Dear Fellow Shareholders,

Fiscal 2020

For the past 12 months, the Fund gained 11.7% (all figures are in in dollar terms, unless stated) compared to an increase of 10.4% for the MSCI All Country World Net TR Index.

Among the portfolio holdings, ISS A/S (ISS) was the largest detractor to performance in the fiscal year ended 30 September.[1] Based in Denmark, ISS is a global leading provider of cleaning, property services, catering, security and facility management services. While the business was recently hit by the COVID-19 pandemic, the company had produced weak operating results during the period leading into the current health crisis. Over the past 12 months, ISS issued multiple profit warnings, suffered execution problems with several large contracts and saw cashflow seemingly curtailed by changes to a receivables factoring program. As 2020 began, the company’s IT systems also received a largescale malware attack that significantly affected operations. With those issues weighing on the share price, we established a position and have further added to it as the spread of coronavirus put further pressure on its share price.

Turning to future prospects for the business, we note that cleaning, which is about half the portfolio, is seeing increased demand as customers require deep cleaning and disinfection services as they ready their work environments for the safe return of employees. We believe customers are likely to ascribe greater value to cleaning services in general going forward. Further expansion of outsourcing services is also likely in the current environment. While financial leverage ratios appear elevated due to both depressed current profitability and the way some obligations are classified, we believe ISS has sufficient financial strength to weather the weak environment. Finally, a new, well-regarded CEO joined the company at the beginning of September. We will closely monitor the business as he firms up his plans for the business in the months ahead. Based on its quality attributes and its discounted valuation, we remain owners of ISS.

Among portfolio holdings, ALS was the top performance contributor for the fiscal year.[2] ALS, based in Australia, is a leading global provider of analytical test and inspection services for commodity, life sciences and industrial customers. Long-term shareholders will remember we previously held ALS for a number of years. During the first quarter of 2020, the company’s shares fell significantly due to concerns about weakening economic activity and the related impact on demand for its testing services. We saw the price decline as an attractive opportunity. We have long appreciated the company’s strong reputation with clients, its technical capabilities and the benefits of scale from its global testing network of more than 350 laboratories. We believed the company possessed ample financial strength based on the combination of expected cashflows and the company’s balance sheet leverage. We have also known and respected the company’s CEO since his tenure running the life sciences segment.

Since our purchase, reported results have been stronger than the market had likely expected. Global gold and copper exploration growth boosted results for the commodities division. In addition, a rebound in growth across environmental, pharmaceutical and food testing customers lifted results for the life sciences division. We remain interested in owning shares of ALS, as long as they continue to sell at a discount to our intrinsic value estimate.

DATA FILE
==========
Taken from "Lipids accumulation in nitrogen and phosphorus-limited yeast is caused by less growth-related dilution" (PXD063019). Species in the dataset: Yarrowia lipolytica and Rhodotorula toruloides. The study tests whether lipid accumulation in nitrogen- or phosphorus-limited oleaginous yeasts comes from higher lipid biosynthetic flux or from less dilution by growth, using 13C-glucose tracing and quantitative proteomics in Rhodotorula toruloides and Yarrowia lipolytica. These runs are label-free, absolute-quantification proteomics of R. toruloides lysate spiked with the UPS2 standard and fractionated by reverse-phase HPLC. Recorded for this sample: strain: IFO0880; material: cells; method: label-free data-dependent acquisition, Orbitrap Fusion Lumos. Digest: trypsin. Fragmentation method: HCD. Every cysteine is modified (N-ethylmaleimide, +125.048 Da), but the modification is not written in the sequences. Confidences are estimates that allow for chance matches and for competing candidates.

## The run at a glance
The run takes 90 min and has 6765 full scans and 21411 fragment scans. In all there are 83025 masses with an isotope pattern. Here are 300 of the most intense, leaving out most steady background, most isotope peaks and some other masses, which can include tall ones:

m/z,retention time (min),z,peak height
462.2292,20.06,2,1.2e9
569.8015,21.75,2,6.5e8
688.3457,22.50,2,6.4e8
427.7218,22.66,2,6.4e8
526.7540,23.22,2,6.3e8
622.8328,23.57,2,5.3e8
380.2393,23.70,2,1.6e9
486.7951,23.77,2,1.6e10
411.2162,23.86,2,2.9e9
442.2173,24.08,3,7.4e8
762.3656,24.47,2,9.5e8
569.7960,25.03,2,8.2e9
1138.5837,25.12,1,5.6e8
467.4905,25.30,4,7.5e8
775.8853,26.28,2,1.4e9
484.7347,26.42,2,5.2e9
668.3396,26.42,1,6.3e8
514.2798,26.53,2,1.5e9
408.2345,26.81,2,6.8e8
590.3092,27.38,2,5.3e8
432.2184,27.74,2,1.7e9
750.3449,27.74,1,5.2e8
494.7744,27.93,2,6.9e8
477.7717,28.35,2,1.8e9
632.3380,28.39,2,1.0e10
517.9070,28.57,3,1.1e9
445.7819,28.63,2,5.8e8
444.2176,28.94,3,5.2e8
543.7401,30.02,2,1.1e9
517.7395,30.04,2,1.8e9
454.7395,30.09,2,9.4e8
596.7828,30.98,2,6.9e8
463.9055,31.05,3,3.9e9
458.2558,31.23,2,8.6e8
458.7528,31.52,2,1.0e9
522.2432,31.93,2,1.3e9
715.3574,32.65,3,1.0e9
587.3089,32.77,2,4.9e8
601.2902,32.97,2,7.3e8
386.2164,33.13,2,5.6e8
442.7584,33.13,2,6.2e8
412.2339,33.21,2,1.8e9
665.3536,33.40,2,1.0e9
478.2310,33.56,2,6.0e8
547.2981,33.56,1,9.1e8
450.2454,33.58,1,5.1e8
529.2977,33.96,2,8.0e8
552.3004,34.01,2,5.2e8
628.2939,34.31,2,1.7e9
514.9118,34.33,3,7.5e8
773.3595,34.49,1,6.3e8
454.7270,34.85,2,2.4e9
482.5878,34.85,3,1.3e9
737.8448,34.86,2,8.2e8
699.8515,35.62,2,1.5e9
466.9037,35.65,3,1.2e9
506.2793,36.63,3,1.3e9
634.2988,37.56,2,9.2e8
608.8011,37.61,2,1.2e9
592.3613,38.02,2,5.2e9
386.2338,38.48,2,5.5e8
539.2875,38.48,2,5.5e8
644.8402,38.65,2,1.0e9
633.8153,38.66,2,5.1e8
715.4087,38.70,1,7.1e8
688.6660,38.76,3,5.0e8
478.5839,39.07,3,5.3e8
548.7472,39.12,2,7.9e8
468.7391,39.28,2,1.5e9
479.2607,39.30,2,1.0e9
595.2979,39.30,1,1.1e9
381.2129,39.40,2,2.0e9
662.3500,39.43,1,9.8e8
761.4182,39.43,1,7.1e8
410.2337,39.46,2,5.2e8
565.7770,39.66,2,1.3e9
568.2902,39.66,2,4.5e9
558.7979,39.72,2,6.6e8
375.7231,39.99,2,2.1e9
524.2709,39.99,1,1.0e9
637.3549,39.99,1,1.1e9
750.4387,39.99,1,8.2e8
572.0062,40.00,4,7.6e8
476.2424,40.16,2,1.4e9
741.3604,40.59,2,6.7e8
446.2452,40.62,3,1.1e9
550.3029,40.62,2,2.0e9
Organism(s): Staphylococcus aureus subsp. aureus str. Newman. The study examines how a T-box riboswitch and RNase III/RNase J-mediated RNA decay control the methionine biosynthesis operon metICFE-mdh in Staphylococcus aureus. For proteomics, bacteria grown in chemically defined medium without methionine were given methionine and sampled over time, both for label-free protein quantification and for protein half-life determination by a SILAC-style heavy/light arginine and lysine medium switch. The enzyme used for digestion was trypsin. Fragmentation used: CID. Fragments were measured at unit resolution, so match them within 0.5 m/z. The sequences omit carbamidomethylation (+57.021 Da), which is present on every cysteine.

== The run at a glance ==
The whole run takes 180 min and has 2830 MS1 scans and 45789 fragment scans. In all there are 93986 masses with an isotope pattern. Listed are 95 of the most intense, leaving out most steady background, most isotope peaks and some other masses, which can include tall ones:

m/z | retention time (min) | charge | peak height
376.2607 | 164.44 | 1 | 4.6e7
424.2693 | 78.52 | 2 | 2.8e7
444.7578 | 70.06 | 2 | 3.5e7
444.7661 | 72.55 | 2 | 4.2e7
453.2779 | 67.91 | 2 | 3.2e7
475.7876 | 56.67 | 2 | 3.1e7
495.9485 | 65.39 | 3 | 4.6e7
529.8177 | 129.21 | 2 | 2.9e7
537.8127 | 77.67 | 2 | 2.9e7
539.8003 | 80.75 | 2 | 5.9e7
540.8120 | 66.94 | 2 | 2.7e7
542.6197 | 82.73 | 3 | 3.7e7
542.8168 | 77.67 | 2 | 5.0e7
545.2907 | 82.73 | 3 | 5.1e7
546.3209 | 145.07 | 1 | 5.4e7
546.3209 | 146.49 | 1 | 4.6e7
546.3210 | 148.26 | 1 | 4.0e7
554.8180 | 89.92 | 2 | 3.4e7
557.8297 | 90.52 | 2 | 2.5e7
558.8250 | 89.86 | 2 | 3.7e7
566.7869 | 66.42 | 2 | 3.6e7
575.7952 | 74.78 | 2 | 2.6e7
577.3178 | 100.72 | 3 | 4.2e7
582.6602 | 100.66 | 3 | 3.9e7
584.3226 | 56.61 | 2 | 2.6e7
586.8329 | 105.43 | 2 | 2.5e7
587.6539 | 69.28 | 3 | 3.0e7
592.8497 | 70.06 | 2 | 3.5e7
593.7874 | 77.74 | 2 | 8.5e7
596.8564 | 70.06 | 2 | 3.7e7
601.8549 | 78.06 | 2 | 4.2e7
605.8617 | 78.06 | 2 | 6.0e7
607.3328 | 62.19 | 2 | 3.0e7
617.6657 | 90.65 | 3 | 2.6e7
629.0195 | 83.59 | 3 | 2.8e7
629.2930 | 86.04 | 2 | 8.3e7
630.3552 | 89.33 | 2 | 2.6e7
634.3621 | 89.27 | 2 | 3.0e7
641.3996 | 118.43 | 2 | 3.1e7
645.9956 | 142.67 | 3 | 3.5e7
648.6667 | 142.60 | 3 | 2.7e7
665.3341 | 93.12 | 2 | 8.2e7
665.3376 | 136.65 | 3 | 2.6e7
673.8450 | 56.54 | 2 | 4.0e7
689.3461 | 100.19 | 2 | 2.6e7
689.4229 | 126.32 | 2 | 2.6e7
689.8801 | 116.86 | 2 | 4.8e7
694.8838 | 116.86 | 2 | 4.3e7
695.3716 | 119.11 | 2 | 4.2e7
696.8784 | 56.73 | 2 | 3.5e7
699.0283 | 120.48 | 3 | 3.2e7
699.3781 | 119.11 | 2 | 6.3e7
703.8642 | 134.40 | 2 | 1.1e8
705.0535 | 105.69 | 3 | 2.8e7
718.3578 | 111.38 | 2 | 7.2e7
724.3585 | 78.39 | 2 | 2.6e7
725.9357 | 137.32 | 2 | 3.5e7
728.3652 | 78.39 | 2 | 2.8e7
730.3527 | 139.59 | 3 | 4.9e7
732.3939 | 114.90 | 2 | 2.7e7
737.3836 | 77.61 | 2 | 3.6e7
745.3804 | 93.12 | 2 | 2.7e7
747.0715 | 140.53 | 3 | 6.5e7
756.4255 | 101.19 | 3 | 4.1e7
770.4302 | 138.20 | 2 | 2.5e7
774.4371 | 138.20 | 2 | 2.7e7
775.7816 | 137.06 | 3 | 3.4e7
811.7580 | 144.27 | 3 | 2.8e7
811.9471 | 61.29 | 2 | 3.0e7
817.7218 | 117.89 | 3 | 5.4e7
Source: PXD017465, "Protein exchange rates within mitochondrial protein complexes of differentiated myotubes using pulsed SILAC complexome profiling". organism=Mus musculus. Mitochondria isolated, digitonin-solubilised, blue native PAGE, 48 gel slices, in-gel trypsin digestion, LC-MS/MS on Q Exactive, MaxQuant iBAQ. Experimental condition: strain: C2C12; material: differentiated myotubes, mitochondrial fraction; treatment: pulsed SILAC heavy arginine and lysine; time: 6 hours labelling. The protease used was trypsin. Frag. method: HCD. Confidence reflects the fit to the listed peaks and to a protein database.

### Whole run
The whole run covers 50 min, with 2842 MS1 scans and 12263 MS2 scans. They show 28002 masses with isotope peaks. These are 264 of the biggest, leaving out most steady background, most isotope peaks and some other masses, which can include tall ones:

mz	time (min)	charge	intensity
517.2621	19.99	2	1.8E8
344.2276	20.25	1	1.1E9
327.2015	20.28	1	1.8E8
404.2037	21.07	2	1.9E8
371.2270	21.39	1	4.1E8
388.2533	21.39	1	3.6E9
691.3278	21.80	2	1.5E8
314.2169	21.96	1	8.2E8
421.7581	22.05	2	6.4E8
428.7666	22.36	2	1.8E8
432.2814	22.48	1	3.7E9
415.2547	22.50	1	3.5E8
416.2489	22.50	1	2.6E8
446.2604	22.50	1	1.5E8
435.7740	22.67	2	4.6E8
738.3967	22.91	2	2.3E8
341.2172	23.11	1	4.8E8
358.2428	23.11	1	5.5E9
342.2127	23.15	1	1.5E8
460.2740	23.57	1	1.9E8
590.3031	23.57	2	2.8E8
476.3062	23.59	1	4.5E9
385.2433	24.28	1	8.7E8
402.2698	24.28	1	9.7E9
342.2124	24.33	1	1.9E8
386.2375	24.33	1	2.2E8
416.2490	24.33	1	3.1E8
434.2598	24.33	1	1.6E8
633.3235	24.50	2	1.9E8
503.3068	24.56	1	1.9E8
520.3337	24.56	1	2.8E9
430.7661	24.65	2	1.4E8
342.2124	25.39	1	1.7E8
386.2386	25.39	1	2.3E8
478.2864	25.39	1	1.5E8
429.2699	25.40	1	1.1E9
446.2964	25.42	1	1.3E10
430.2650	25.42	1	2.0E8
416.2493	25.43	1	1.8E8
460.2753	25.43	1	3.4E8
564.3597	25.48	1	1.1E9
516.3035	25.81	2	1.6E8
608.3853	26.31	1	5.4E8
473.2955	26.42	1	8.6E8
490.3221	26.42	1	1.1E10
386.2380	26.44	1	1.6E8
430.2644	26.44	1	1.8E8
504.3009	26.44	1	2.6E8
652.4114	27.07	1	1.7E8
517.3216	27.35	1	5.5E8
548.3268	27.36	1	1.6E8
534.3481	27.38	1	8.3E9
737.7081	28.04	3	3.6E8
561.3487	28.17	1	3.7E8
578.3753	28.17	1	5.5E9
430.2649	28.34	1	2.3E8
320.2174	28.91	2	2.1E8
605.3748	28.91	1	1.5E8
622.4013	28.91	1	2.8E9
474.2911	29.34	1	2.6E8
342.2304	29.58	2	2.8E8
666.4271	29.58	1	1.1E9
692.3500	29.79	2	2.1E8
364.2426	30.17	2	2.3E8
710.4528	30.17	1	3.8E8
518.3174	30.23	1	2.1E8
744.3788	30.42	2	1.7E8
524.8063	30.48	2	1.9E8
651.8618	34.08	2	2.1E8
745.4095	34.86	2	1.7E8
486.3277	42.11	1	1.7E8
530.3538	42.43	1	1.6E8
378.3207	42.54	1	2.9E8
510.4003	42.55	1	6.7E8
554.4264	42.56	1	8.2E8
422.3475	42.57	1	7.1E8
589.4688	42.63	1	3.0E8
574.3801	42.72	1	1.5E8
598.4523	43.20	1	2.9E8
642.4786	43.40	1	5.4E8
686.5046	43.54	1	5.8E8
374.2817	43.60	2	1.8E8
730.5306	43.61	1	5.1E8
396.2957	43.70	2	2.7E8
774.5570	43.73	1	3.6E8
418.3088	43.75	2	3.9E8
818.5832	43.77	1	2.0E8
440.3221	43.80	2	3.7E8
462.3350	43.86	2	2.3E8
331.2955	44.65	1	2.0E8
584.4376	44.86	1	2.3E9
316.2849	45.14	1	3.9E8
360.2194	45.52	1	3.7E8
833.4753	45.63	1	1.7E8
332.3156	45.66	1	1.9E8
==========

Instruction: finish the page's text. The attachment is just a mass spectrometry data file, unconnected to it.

Third Quarter 2020

During Q3, the Fund gained 7.8% (all figures in dollar terms, unless stated) compared to an increase of 8.1% for the MSCI All Country World Net TR Index. Since the start of 2020, the Fund gained 0.8% compared to an increase of 1.4% for the Index.

While the Q3 results were slightly weaker than the Index, we continue to believe short-term performance is not the best way to judge results. Instead, we advocate evaluating the Fund’s performance over longer periods, ideally over a market cycle.

Key performers

Among portfolio holdings, the biggest performance detractor in Q3 was ISS.[3] The weakness in the company‘s share price in the period largely reflected the issues previously noted.

Metso Outotec was the top performance contributor for the quarter.[4] Based in Finland, Metso Outotec is a leading global manufacturer and servicer of industrial equipment for the mining, aggregates, recycling and process industries. During Q1, the company’s shares fell significantly due to concerns about weakening economic activity and the related impact on demand for its equipment. We saw the price weakness as an attractive opportunity for several reasons. First, the company has strong market positions across its portfolio. In addition, more than half of total sales stem from servicing its customers’ equipment. While we expected weaker demand for new equipment, we believed those aftermarket services, which are more profitable, would be more resilient. We also noted that significant financial synergies were available from the merger of then standalone companies Metso and Outotec (which was scheduled to close at the end of the second quarter). We believed the combined company also possessed financial strength and the management skill necessary to navigate through a weak economic environment.

Since our purchase, the company’s shares have rebounded sharply. As the discount to our estimate of intrinsic value closed, we sold our holding. We continue to believe the business retains its quality attributes, and we would consider owning Metso Outotec shares again in the future, assuming they provide an attractive margin of safety.

Portfolio activity

Unlike the first two quarters, when the market selloff produced business valuations that enticed us to purchase a number of new positions, Q3 featured rising valuations and ended with global equity markets largely back to year-end 2019 levels, causing us to be much less active. In fact, we purchased only one new holding during the quarter – Hexpol. Based in Sweden, Hexpol is a world leader in polymer manufacturing for customers across the automotive, engineering, construction, transport and cabling industries.

The market rally also lifted many of our holdings and we sold several, including Metso Outotec, as their share prices converged with our intrinsic value estimates. In the case of AIB and Valmet, we sold both for reasons other than valuation.